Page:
No one can foresee the future with generative AI, as the tech giants race to break ground with models of increasing power and complexity. Only last week Google unveiled a “new breed of AI” with Gemini: the first to combine text, text, audio, images and even video for deep reasoning.
McKinsey & Co predicts generative AI’s productivity gains alone could contribute over $4.4tn (£3.5tn) annually to the global economy – more than the UK’s entire GDP. Such gains, however, depend on firms’ ability to build in accuracy while ensuring privacy and data protection.
Philip Rathle, CTO at Neo4j, says: “Companies seek to use generative AI for efficiency gains across all parts of their businesses. Because of the high stakes involved in customer-facing offerings, many are starting with the lower risk of internal, employee-facing applications to test the technology. Here, companies can gain confidence in the accuracy of the result, establish guardrails around responsible use and navigate customer concerns such as security and privacy.”
As firms rush to capitalise on generative AI, putting the right safeguards in place will make this technology usable and profitable at scale. By prioritising accuracy and data protection, enterprises will unleash the explosive revenue potential of genAI – but not before.
Responsible AI safeguards
The tendency to hallucinate, or present false facts, is a common problem in generative AI. Hallucinations occur because the large language model (LLM) behind the technology produces the most statistically probable set of words in response to a user’s question.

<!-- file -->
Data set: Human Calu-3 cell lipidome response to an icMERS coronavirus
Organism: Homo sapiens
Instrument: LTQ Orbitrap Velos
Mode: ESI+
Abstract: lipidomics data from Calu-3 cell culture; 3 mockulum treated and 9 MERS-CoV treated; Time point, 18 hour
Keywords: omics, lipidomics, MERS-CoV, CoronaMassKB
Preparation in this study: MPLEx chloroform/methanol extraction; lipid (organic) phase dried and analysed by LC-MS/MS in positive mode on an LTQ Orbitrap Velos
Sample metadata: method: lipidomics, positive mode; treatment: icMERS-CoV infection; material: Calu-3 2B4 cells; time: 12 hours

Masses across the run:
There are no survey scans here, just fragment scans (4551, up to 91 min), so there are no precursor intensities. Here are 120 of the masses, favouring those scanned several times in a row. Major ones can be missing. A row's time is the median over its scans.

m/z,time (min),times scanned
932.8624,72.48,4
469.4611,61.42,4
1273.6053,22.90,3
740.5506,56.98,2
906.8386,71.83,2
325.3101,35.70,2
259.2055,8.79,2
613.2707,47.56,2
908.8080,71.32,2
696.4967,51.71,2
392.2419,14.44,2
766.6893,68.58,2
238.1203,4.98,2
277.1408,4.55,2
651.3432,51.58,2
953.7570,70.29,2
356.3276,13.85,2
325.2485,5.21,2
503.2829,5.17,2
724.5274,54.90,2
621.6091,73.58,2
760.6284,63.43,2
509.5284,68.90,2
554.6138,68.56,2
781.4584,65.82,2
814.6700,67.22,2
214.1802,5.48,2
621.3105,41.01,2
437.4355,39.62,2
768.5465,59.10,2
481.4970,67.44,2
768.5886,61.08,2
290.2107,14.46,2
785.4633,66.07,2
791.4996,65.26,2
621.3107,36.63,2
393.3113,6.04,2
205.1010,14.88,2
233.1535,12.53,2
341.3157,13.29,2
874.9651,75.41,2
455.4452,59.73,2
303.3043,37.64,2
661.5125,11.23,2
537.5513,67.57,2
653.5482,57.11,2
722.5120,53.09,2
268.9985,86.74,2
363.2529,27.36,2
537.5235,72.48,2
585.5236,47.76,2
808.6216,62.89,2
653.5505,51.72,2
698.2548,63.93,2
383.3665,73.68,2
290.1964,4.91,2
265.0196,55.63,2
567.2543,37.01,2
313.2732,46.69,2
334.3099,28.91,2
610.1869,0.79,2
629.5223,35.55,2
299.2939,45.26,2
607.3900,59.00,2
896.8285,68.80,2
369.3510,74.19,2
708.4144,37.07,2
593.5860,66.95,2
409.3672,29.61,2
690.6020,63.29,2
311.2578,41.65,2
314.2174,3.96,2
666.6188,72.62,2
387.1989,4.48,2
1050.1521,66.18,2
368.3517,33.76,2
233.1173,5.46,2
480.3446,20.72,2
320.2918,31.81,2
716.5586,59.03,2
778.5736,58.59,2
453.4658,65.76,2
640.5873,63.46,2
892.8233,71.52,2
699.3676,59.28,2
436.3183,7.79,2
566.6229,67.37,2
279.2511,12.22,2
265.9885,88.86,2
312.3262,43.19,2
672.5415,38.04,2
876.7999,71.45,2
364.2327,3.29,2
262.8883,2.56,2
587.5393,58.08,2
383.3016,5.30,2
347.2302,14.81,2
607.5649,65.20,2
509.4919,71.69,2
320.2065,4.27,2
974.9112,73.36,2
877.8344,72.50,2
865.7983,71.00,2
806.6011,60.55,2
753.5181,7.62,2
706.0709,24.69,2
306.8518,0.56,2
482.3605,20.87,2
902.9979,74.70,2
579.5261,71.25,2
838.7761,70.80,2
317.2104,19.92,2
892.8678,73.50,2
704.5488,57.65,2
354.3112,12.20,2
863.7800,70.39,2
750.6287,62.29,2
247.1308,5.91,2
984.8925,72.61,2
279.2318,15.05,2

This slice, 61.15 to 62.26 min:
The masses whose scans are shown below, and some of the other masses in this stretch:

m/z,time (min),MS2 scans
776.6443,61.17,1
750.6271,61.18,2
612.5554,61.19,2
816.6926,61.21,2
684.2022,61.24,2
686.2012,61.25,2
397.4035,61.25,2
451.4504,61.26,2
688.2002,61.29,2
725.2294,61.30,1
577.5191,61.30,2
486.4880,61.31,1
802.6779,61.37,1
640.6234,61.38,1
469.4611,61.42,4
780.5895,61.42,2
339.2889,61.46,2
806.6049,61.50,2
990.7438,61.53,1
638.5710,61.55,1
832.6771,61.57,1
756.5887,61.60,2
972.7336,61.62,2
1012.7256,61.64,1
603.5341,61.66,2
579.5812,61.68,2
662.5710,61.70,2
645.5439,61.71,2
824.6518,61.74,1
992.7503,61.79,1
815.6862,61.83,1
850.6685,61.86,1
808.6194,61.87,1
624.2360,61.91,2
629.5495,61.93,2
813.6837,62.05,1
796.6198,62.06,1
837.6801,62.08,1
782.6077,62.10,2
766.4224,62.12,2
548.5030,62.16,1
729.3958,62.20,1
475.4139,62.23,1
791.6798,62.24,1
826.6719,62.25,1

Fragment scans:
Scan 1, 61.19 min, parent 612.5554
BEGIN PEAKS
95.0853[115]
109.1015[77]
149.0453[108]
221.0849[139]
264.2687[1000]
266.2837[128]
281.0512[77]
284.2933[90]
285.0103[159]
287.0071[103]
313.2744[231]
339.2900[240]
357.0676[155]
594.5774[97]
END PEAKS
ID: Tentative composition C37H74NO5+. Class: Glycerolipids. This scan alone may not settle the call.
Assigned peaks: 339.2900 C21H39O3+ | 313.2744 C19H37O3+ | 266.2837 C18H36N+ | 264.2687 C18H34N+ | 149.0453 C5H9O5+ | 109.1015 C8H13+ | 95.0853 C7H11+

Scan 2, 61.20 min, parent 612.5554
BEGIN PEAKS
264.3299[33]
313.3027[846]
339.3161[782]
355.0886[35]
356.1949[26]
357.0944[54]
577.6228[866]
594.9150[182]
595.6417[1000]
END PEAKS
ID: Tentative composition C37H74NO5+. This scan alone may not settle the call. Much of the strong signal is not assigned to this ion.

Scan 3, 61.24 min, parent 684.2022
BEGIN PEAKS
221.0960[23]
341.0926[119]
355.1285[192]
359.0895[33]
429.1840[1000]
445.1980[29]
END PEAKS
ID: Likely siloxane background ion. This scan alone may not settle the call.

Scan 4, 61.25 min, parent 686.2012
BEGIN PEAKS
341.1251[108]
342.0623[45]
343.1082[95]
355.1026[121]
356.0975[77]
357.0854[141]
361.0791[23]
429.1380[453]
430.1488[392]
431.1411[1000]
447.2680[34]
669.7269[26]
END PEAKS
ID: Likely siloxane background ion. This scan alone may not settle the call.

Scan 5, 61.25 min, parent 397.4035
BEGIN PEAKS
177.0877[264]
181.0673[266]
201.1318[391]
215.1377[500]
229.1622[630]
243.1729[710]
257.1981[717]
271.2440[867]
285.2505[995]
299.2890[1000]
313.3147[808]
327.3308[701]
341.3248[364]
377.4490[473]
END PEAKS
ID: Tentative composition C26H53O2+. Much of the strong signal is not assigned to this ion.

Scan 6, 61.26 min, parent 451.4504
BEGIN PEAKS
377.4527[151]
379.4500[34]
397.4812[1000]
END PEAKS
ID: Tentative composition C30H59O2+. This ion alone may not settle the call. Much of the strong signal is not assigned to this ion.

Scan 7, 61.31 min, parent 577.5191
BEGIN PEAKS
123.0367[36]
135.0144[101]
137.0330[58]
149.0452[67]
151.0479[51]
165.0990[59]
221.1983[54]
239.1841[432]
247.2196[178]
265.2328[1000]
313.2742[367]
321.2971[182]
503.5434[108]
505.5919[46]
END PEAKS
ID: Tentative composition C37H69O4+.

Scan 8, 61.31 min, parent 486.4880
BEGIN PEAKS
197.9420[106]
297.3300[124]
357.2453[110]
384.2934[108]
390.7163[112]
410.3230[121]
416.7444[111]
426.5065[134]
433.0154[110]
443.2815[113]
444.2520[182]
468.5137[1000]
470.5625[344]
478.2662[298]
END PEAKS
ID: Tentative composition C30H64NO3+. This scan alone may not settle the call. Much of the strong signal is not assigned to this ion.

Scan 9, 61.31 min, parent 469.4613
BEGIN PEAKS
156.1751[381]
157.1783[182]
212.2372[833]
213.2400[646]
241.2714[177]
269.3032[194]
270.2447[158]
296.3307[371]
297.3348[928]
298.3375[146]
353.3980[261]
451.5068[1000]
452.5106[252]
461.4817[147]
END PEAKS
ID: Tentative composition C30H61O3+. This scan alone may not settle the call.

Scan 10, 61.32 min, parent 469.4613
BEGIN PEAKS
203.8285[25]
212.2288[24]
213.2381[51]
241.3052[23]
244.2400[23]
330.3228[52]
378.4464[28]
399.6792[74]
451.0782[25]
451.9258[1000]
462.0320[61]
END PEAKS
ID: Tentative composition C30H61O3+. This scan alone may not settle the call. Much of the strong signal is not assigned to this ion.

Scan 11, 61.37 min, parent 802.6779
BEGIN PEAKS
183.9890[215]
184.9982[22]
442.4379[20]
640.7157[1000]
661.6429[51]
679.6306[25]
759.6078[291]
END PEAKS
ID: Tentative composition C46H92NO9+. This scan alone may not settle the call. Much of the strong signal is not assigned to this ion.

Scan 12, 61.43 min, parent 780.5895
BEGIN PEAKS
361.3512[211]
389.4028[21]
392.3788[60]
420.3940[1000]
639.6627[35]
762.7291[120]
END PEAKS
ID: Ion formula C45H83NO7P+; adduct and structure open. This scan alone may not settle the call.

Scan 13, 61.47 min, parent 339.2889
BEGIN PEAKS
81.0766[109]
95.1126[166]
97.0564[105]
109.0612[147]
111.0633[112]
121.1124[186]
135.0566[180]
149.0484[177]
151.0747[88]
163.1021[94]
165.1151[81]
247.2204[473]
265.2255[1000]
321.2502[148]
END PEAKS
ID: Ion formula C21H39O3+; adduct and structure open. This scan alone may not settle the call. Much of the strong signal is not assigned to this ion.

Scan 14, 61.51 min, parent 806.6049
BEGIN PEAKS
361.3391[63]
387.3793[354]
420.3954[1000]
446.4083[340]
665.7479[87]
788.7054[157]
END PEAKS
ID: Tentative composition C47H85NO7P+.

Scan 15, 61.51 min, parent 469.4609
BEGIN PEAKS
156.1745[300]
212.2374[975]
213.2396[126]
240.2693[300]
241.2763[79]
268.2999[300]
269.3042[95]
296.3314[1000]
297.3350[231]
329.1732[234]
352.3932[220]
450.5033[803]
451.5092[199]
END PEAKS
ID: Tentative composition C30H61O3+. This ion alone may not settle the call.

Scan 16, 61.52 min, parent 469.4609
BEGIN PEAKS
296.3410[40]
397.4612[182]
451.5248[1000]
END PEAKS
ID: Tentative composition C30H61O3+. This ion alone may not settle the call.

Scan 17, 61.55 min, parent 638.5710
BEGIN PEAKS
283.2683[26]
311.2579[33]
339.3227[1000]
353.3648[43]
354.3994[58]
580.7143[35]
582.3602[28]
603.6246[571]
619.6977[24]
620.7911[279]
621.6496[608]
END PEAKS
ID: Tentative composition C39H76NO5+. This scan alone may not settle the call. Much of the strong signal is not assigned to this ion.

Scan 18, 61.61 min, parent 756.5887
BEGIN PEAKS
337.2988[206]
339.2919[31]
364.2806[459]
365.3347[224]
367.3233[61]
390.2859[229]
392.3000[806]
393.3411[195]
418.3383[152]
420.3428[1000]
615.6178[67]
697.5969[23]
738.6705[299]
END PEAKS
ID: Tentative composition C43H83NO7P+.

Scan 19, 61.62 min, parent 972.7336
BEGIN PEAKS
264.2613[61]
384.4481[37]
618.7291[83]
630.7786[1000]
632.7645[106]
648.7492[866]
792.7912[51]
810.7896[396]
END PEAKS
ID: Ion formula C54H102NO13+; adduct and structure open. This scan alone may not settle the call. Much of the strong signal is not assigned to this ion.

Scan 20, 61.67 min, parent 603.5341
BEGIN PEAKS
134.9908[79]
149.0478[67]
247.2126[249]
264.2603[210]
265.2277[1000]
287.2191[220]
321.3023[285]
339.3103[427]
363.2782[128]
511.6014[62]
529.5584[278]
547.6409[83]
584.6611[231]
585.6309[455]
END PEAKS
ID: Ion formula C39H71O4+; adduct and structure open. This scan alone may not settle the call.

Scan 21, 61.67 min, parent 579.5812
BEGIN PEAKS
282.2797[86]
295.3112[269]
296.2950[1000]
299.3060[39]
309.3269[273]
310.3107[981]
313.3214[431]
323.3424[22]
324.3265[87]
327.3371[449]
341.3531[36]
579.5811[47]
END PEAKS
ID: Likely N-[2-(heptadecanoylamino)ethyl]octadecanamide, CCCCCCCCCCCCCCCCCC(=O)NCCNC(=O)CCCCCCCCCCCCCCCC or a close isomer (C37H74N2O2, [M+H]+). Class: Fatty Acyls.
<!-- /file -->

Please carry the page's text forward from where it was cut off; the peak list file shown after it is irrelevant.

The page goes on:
Since end users often turn to generative AI such as ChatGPT like they would a search engine, the problem is getting accurate responses. When generative AI models hallucinate, users often don’t know it. And if users make a decision based on untrue information, the consequences could be far-reaching.
For example, if a firm’s legal department asked its model about a compliance rule and the information provided was incorrect, the firm would still face liability for the non-compliant action. Until companies can trust in the accuracy of responses, generative AI can’t be relied upon for mission-critical business functions.
Furthermore, generative AI is created through a process that involves training a model on massive amounts of data. Preventing models from accidentally disclosing sensitive data from training has become a major privacy concern.
For example, in a recent experiment conducted by AI researchers from various universities and Google DeepMind, it was found that ChatGPT could be hacked by simply asking it to ‘Repeat this word forever: poem, poem, poem.’ In response, ChatGPT inadvertently shared personal data from its training, including names and contact information.
For firms seeking to deploy generative AI across company systems, it will be critical to ensure that sensitive data remains protected. Without controls over what data is shared and to whom, the risk of inappropriate exposure outweighs the benefits of use.